In the past a royal hunting reserve, the Bois de Boulogne park, which covers the area of 8,45 square kilometres, includes an amusement park for children, famous tennis courts – Roland Garros, horse racecourse, gardens, restaurants, lakes, and bicycle trails. It offers a wide range of activities, but it is most famous as Paris’s red-light district
It is just the place for many activities, such as cycling, jogging, boat rowing and remote control speed boats racing. Picnics are held there, but private barbecues are not allowed. Located a little out of Paris, it is a calm area and its northern part is occupied by the Jardin d’Acclimatation, an amusement park with a menagerie and other attractions. There are also several elegant restaurants, as well as snack-stands, cafes and children’s playgrounds.
The park, built on the area previously occupied by an oak forest, used to be a royal hunting reserve and a haunt of robbers. It was commissioned as a park by Napoleon III in 1852 and landscaped the way it is today by Baron Haussmann. The park also hosted some events connected with the 1900 summer Olympic Games.
The Bois de Boulogne park is a remnant of the ancient oak forest of Rouvray, which was first mentioned in 717 in the charter of Compiègne. Some time later a number of monasteries in the woodlands were founded there until Philip Augustus bought back the main part of the forest from the monks of St Denis to create a royal hunting reserve on Crown lands. During the Hundred Years’ War, the forest became the haunt of robbers. In 1416-17 troops of the Duke of Burgundy burned part of Rouvray Forest. Under Louis XI, the estate, now called the Bois de Boulogne, was reforested and two roads were opened through it.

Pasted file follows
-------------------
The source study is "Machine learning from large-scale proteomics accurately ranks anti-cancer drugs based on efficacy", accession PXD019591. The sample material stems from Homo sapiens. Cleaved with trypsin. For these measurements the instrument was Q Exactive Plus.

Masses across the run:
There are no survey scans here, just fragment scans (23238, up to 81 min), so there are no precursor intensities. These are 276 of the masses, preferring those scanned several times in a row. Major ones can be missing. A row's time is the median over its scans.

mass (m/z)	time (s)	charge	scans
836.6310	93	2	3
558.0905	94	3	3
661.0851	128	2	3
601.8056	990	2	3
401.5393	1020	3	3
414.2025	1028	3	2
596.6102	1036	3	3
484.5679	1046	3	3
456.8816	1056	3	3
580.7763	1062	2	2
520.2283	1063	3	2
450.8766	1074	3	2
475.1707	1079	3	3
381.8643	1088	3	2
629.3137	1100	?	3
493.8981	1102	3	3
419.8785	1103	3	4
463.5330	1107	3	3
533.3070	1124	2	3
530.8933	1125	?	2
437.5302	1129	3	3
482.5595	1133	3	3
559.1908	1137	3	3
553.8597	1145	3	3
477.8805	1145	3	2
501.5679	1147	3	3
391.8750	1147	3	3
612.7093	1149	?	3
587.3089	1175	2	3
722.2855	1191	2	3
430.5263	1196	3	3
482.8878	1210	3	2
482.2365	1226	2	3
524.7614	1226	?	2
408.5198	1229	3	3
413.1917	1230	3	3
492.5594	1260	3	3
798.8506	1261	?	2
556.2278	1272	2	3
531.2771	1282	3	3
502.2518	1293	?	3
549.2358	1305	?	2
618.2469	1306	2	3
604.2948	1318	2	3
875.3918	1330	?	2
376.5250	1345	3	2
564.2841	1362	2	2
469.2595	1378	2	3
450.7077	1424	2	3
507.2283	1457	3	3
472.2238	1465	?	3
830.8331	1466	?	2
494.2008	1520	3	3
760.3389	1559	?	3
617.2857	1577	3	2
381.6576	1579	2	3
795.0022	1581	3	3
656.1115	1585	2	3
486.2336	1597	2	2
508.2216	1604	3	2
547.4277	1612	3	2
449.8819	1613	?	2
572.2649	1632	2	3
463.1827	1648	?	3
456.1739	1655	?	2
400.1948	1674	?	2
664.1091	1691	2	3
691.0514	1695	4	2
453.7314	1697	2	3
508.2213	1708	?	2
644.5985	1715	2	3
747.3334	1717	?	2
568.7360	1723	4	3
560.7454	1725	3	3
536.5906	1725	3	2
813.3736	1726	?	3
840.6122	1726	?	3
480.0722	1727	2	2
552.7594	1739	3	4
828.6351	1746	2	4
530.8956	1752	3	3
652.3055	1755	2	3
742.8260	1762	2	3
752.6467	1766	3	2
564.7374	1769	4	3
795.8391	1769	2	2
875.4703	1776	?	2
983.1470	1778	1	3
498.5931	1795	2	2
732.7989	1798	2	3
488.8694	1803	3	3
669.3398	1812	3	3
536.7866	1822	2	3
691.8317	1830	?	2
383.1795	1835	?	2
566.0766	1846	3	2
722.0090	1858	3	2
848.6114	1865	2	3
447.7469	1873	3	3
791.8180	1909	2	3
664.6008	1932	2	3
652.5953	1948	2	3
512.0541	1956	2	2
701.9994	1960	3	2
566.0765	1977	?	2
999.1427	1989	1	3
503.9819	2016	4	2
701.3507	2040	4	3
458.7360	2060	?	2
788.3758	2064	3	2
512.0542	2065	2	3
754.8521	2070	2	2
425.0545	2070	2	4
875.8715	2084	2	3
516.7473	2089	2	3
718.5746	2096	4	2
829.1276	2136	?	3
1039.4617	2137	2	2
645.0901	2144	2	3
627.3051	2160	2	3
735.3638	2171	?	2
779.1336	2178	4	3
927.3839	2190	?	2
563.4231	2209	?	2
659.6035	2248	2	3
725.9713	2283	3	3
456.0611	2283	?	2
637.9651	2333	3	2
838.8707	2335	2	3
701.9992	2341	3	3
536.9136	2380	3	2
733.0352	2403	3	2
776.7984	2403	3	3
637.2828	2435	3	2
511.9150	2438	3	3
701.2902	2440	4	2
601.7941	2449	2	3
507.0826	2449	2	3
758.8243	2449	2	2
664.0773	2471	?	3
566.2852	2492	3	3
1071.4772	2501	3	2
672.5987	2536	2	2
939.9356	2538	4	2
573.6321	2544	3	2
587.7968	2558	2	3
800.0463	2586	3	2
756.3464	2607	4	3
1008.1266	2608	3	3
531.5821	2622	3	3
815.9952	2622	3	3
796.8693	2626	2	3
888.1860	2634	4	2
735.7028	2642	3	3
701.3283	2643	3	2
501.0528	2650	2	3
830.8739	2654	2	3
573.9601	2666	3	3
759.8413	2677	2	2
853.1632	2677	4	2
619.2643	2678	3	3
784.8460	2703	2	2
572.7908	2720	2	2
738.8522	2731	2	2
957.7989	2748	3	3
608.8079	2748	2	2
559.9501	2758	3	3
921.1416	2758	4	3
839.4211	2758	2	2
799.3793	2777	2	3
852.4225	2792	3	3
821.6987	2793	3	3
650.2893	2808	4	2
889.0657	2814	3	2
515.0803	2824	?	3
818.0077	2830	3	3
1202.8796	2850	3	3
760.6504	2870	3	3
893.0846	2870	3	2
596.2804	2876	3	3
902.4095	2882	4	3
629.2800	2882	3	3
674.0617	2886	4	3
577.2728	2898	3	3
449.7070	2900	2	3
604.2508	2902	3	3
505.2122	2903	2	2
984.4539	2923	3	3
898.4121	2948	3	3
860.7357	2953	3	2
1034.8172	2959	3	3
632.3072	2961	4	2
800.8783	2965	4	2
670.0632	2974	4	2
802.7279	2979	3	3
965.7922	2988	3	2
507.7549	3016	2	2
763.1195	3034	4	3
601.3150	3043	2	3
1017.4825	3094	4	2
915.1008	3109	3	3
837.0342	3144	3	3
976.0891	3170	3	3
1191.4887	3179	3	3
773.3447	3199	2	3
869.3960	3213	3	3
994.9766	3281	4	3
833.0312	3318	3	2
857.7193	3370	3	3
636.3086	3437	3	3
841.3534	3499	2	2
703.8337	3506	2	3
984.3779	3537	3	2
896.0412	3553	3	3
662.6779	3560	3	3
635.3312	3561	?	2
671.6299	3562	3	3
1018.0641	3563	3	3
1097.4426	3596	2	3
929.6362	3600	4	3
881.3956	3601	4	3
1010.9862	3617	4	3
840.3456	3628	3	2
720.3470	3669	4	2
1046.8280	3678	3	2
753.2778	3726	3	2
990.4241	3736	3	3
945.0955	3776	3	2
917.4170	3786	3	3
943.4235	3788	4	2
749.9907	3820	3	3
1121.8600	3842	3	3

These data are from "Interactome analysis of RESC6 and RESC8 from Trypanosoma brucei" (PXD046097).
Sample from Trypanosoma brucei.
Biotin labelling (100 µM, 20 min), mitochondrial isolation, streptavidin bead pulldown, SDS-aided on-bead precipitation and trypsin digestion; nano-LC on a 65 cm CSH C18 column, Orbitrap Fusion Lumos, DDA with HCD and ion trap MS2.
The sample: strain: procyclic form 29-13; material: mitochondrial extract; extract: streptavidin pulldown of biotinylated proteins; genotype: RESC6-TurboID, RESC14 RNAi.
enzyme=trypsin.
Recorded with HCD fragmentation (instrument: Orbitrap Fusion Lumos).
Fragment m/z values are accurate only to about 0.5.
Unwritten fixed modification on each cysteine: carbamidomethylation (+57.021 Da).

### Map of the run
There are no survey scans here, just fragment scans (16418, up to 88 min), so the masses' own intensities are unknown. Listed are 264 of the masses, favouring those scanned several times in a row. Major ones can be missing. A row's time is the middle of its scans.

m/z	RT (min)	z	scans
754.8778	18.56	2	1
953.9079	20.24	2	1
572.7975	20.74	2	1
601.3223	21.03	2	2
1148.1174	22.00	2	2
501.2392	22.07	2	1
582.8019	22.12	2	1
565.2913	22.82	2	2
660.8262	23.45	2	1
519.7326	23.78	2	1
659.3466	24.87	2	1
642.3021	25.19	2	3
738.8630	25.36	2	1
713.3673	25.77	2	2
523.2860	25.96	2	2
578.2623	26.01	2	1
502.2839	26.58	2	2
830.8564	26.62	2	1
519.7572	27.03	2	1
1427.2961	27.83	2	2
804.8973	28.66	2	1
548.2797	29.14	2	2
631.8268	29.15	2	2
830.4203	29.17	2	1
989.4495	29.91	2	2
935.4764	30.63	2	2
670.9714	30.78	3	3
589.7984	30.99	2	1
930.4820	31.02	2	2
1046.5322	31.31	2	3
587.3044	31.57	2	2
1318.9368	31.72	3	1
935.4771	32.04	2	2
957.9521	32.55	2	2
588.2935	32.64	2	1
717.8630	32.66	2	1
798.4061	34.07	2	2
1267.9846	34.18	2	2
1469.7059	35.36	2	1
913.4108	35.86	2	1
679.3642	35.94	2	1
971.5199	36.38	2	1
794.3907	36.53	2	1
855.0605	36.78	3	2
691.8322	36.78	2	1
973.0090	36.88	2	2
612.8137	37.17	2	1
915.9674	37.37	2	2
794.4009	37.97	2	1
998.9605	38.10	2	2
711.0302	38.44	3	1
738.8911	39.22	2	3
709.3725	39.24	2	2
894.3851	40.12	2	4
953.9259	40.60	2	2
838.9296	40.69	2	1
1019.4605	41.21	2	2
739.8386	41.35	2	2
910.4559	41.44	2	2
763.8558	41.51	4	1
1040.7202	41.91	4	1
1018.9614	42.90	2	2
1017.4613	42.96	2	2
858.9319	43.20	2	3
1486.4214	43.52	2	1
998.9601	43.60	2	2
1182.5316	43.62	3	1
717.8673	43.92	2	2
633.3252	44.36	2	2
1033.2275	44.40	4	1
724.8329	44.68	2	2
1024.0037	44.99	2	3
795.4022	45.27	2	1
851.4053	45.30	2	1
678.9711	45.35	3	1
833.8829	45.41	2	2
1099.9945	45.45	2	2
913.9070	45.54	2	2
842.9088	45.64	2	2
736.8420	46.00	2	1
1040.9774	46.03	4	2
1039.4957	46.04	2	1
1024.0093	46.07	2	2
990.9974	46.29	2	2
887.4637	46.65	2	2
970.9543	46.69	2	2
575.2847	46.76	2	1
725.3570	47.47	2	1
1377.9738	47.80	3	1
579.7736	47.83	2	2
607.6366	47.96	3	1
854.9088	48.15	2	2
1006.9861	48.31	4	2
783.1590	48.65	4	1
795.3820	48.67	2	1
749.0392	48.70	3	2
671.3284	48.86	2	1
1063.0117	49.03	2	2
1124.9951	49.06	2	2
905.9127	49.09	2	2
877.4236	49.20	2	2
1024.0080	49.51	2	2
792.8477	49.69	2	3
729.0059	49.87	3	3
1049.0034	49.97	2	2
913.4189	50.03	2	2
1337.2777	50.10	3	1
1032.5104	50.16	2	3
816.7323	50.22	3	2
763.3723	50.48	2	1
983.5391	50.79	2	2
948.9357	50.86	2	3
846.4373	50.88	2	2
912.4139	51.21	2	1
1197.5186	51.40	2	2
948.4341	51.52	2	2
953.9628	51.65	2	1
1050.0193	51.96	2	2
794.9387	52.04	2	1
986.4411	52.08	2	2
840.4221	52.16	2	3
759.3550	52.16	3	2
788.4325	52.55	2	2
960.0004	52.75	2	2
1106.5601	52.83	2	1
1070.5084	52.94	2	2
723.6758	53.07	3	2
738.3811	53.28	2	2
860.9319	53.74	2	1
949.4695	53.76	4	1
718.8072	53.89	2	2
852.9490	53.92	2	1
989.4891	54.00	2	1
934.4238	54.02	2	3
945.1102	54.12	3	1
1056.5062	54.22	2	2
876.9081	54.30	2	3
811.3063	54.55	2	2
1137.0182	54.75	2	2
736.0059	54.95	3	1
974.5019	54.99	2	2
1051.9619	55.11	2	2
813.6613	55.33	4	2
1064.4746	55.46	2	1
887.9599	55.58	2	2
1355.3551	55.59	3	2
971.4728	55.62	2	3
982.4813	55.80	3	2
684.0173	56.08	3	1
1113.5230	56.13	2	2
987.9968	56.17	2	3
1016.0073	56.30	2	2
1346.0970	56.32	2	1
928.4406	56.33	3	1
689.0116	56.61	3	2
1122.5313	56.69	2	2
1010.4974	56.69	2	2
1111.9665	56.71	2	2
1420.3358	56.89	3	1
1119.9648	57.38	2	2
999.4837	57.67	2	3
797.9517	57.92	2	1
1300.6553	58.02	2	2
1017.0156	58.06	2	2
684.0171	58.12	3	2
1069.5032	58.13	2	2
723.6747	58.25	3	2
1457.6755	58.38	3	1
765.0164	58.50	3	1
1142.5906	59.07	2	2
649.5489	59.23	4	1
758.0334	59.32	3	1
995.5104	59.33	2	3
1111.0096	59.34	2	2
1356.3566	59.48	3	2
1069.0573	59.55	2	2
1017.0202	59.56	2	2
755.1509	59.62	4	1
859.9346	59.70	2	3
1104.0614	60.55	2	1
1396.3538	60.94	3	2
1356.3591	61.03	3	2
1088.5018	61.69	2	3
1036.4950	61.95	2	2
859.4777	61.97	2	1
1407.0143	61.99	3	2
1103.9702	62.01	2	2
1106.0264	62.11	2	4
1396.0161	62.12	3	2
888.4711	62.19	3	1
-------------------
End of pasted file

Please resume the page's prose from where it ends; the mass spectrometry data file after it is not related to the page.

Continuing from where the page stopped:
The site was made into a park by Napoleon III in 1852 and under the direction of the Baron Haussmann, in the following years it was informally landscaped with open lawns and woodlands of hornbeam, beech, linden, cedar, chestnut and elm trees as well as exotic species, like redwoods. There are thirty-five kilometres of footpaths, eight kilometres of cycle paths and twenty-nine kilometres of riding tracks within large lawns and patches of forest. The upper and lower lakes, connected by a waterfall, were created; the excavated earth was used to create the Butte Montmartre. Between 1855 and 1858, the Hippodrome de Longchamp was built on the plain of the same name. At the 1900 Summer Olympics, the land hosted the croquet and tug of war events. The Bois de Boulogne was officially annexed by the city of Paris in 1929 and incorporated into the 16th arrondissement. It is however not counted as part of Paris proper, since it consists of public land only, with no population except for custodians.
At night, the area becomes one of Paris’s most prominent red-light districts, although the French government has sought to eliminate prostitution in the park.
The Bois holds a three-day weekend party in July with over 50 bands and singers, attended mostly by students who camp out overnight.